# Why is the Nil-Hecke Algebra appearing?

The Nil-Hecke algebra is defined to be the subalgebra of the endomorphism ring of $\mathbb{C}[x_1,\ldots,x_n]$ generated by the operators of multiplication by $x_i$ and the divided difference operators $\partial_i$ which act by $f\mapsto \frac{f-s_if}{x_i-x_{i+1}}$ with $s_i$ being the simple reflection that swaps $x_i$ and $x_{i+1}$. I know of two places where this appears.

Firstly, in the construction of Schubert polynomials (and hence implicitly in the calculation of the (ordinary or torus equivariant) cohomology of the flag variety).

And secondly, it is equal to the convolution algebra $H^{GL_n}_*(X\times X)$ where $X$ is the variety of complete flags in $\mathbb{C}^n$ and we are taking equivariant Borel-Moore homology.

Due to the similarity of the objects appearing in each case, I feel as though this can't be a coincidence, but don't see for myself a direct relationship or know where this is written down. This may be because I've picked up both objects "on the fly" without a good understanding of the literature. Anyway the question is, what is the relation between these incarnations of the nil-Hecke algebra that I am telling myself should exist?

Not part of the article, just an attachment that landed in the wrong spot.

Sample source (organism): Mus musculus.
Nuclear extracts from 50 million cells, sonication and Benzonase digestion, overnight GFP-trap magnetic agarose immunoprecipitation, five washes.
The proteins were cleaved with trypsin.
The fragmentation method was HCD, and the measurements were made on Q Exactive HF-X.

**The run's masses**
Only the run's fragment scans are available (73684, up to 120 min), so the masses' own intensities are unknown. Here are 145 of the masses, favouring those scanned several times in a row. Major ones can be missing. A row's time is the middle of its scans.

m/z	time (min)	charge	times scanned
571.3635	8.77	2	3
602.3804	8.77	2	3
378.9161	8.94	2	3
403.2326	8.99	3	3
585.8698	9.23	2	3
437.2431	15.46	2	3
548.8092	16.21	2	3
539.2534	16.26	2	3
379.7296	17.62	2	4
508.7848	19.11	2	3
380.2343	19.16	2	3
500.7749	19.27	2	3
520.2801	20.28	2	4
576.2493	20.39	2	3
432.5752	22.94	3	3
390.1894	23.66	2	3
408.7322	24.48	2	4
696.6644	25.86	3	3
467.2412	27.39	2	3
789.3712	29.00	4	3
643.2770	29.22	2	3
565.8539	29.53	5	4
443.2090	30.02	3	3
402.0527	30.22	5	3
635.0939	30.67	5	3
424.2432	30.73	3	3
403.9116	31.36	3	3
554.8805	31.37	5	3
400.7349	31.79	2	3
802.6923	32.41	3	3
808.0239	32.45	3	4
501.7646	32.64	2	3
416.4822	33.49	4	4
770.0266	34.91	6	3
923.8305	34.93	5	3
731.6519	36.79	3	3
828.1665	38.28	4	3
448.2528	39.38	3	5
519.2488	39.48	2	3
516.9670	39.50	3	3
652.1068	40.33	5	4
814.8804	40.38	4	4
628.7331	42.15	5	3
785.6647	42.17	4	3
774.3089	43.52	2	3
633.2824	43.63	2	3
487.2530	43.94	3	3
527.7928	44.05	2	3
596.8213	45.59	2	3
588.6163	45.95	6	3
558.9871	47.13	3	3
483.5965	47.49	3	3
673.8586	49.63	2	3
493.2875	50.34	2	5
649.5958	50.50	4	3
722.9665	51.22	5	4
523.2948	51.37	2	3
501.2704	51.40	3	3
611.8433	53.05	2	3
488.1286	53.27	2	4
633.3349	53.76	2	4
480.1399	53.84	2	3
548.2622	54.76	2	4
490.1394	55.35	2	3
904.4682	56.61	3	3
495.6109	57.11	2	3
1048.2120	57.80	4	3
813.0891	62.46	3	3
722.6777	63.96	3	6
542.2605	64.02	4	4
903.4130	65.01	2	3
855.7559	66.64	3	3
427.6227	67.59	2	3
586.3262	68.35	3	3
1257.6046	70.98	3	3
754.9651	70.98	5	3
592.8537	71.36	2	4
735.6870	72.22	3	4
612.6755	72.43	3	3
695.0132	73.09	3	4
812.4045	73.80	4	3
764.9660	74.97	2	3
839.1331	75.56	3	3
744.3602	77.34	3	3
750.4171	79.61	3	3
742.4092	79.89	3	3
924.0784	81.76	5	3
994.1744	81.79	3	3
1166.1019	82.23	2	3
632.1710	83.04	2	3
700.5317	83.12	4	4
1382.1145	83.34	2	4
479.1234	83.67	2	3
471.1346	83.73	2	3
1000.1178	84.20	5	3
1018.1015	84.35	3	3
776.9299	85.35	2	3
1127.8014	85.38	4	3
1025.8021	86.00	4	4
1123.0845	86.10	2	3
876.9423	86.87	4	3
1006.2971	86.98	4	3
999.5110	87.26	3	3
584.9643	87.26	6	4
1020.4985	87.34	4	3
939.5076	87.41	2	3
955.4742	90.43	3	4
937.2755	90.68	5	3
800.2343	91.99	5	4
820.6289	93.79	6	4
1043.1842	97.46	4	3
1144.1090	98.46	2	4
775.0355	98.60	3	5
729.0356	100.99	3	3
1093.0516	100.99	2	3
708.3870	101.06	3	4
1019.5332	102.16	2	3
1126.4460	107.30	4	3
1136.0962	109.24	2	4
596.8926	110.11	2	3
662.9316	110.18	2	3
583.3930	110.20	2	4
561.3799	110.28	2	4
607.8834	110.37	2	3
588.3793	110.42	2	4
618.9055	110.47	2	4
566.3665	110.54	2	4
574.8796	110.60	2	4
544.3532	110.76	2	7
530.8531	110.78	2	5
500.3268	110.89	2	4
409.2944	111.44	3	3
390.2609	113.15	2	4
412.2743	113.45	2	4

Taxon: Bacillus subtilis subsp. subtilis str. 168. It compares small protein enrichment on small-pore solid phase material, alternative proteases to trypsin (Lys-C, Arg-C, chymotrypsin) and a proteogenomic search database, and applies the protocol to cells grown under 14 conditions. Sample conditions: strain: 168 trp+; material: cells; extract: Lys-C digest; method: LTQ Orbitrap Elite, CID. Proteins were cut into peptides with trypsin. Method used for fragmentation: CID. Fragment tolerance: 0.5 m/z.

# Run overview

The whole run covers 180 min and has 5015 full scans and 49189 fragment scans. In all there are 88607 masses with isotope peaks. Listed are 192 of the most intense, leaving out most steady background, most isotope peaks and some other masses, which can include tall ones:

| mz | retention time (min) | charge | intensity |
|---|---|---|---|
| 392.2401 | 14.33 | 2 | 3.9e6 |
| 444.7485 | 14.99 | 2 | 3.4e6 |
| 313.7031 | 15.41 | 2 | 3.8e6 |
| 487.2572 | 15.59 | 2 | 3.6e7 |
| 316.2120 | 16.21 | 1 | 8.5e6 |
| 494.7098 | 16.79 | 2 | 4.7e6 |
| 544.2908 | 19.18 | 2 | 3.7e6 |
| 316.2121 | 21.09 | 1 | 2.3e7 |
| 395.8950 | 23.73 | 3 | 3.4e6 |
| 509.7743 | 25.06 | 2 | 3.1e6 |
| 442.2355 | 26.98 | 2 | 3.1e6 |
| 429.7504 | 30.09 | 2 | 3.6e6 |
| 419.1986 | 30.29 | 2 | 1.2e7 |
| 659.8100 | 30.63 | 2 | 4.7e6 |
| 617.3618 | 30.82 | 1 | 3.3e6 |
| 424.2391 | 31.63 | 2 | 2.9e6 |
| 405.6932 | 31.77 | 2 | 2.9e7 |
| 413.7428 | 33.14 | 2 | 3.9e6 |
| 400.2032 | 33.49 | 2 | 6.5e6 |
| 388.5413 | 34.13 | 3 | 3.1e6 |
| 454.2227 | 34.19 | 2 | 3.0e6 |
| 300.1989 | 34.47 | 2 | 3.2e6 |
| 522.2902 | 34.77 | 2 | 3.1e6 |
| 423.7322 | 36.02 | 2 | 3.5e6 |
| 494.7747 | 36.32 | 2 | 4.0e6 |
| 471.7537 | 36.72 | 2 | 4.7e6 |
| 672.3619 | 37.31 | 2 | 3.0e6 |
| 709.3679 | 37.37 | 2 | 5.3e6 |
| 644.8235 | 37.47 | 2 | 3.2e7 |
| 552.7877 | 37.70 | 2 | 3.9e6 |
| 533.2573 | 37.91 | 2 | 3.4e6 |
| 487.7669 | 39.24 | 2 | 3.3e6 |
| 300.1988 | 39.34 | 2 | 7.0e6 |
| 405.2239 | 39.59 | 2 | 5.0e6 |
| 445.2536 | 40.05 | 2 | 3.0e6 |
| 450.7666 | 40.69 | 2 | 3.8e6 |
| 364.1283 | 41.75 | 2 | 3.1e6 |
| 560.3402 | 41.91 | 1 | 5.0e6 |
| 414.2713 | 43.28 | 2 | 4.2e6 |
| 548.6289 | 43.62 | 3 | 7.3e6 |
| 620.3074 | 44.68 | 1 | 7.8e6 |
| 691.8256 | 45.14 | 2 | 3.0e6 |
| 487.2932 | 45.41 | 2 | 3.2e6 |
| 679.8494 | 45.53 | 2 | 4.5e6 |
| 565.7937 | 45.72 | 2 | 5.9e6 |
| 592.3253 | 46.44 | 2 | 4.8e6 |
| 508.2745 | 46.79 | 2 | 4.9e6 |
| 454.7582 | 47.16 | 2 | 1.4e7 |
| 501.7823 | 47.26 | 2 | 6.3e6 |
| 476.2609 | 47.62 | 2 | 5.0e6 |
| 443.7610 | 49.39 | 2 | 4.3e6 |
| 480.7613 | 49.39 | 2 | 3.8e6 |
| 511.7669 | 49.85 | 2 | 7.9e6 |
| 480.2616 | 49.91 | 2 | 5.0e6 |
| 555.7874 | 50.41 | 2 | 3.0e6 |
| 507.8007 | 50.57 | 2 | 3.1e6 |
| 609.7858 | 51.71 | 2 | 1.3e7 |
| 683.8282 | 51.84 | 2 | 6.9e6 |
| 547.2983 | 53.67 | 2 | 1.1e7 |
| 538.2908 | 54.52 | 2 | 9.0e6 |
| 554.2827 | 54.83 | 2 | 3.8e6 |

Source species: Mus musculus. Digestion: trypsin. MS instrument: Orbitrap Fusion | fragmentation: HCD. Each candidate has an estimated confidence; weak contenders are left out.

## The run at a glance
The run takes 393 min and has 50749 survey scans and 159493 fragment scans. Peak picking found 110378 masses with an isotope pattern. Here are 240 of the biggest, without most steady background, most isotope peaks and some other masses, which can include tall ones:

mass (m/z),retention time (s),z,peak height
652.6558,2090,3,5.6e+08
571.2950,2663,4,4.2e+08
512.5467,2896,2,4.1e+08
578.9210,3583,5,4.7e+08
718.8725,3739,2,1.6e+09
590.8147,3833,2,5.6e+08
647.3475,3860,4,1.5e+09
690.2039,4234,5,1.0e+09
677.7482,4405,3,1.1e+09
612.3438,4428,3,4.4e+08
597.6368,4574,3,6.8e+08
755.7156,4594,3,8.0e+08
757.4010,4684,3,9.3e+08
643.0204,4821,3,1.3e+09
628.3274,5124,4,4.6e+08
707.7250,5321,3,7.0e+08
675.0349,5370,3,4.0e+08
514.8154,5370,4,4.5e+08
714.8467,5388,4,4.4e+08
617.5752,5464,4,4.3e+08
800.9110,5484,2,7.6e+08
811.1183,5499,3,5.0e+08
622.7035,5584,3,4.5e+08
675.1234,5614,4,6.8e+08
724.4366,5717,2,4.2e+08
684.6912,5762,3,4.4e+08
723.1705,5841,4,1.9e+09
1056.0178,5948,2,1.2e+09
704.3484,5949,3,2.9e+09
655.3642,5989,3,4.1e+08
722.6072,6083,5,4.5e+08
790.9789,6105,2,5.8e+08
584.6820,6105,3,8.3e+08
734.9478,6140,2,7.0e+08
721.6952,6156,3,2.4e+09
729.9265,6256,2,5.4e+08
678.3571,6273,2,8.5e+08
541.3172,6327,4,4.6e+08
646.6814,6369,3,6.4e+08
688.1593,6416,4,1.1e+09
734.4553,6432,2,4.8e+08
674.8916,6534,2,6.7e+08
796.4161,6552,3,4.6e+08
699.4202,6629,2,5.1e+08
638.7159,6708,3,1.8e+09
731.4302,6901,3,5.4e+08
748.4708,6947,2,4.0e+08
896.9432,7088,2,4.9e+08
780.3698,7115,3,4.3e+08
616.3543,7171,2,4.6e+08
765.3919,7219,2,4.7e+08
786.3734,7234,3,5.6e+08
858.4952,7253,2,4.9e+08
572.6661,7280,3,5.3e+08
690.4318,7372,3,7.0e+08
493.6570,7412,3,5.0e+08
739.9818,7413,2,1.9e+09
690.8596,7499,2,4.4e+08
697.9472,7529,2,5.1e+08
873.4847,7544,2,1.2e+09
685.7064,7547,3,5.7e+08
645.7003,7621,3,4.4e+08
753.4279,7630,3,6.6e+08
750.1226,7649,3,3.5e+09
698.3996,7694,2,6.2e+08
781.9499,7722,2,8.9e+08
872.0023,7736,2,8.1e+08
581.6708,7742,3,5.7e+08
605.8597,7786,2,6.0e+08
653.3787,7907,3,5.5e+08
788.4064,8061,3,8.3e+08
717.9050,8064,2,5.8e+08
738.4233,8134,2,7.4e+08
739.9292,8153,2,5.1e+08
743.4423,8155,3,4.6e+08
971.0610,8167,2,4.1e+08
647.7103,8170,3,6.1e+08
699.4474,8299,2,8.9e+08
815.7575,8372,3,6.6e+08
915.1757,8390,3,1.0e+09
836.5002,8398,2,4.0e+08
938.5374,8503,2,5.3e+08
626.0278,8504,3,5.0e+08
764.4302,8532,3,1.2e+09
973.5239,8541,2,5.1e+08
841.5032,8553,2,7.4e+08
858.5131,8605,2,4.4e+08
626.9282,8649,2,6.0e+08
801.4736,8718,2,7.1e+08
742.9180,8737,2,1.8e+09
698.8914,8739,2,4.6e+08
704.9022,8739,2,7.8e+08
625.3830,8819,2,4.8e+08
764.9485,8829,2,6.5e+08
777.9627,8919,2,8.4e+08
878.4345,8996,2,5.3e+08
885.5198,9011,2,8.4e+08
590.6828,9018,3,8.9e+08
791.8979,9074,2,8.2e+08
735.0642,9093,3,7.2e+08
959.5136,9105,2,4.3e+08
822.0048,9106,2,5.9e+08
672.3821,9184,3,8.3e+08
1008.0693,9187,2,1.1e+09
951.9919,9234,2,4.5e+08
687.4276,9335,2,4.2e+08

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The quotient stacks $G\backslash X\times X$ and $B\backslash X$ are the same, so their equivariant cohomologies are equal. Is that the relation you want? – Kevin McGerty Dec 14 '10 at 15:08
@Kevin. Thanks for reminding me of that fact which I'd overlooked. Perhaps it is the relation I want - I'll think about it. – Peter McNamara Dec 14 '10 at 19:39
Kevin, what does the equivariant cohomology of a space have directly to do with the convolution algebra? One being (super)commutative and the other not necessarily. – Allen Knutson Dec 16 '10 at 1:18
Perhaps unc.edu/math/Faculty/kumar/papers/kumar10.pdf is relevant (if you're still around, this is a 5 year old question!). My dissertation is related. @PeterMcNamara – Matt Samuel Sep 6 '15 at 0:08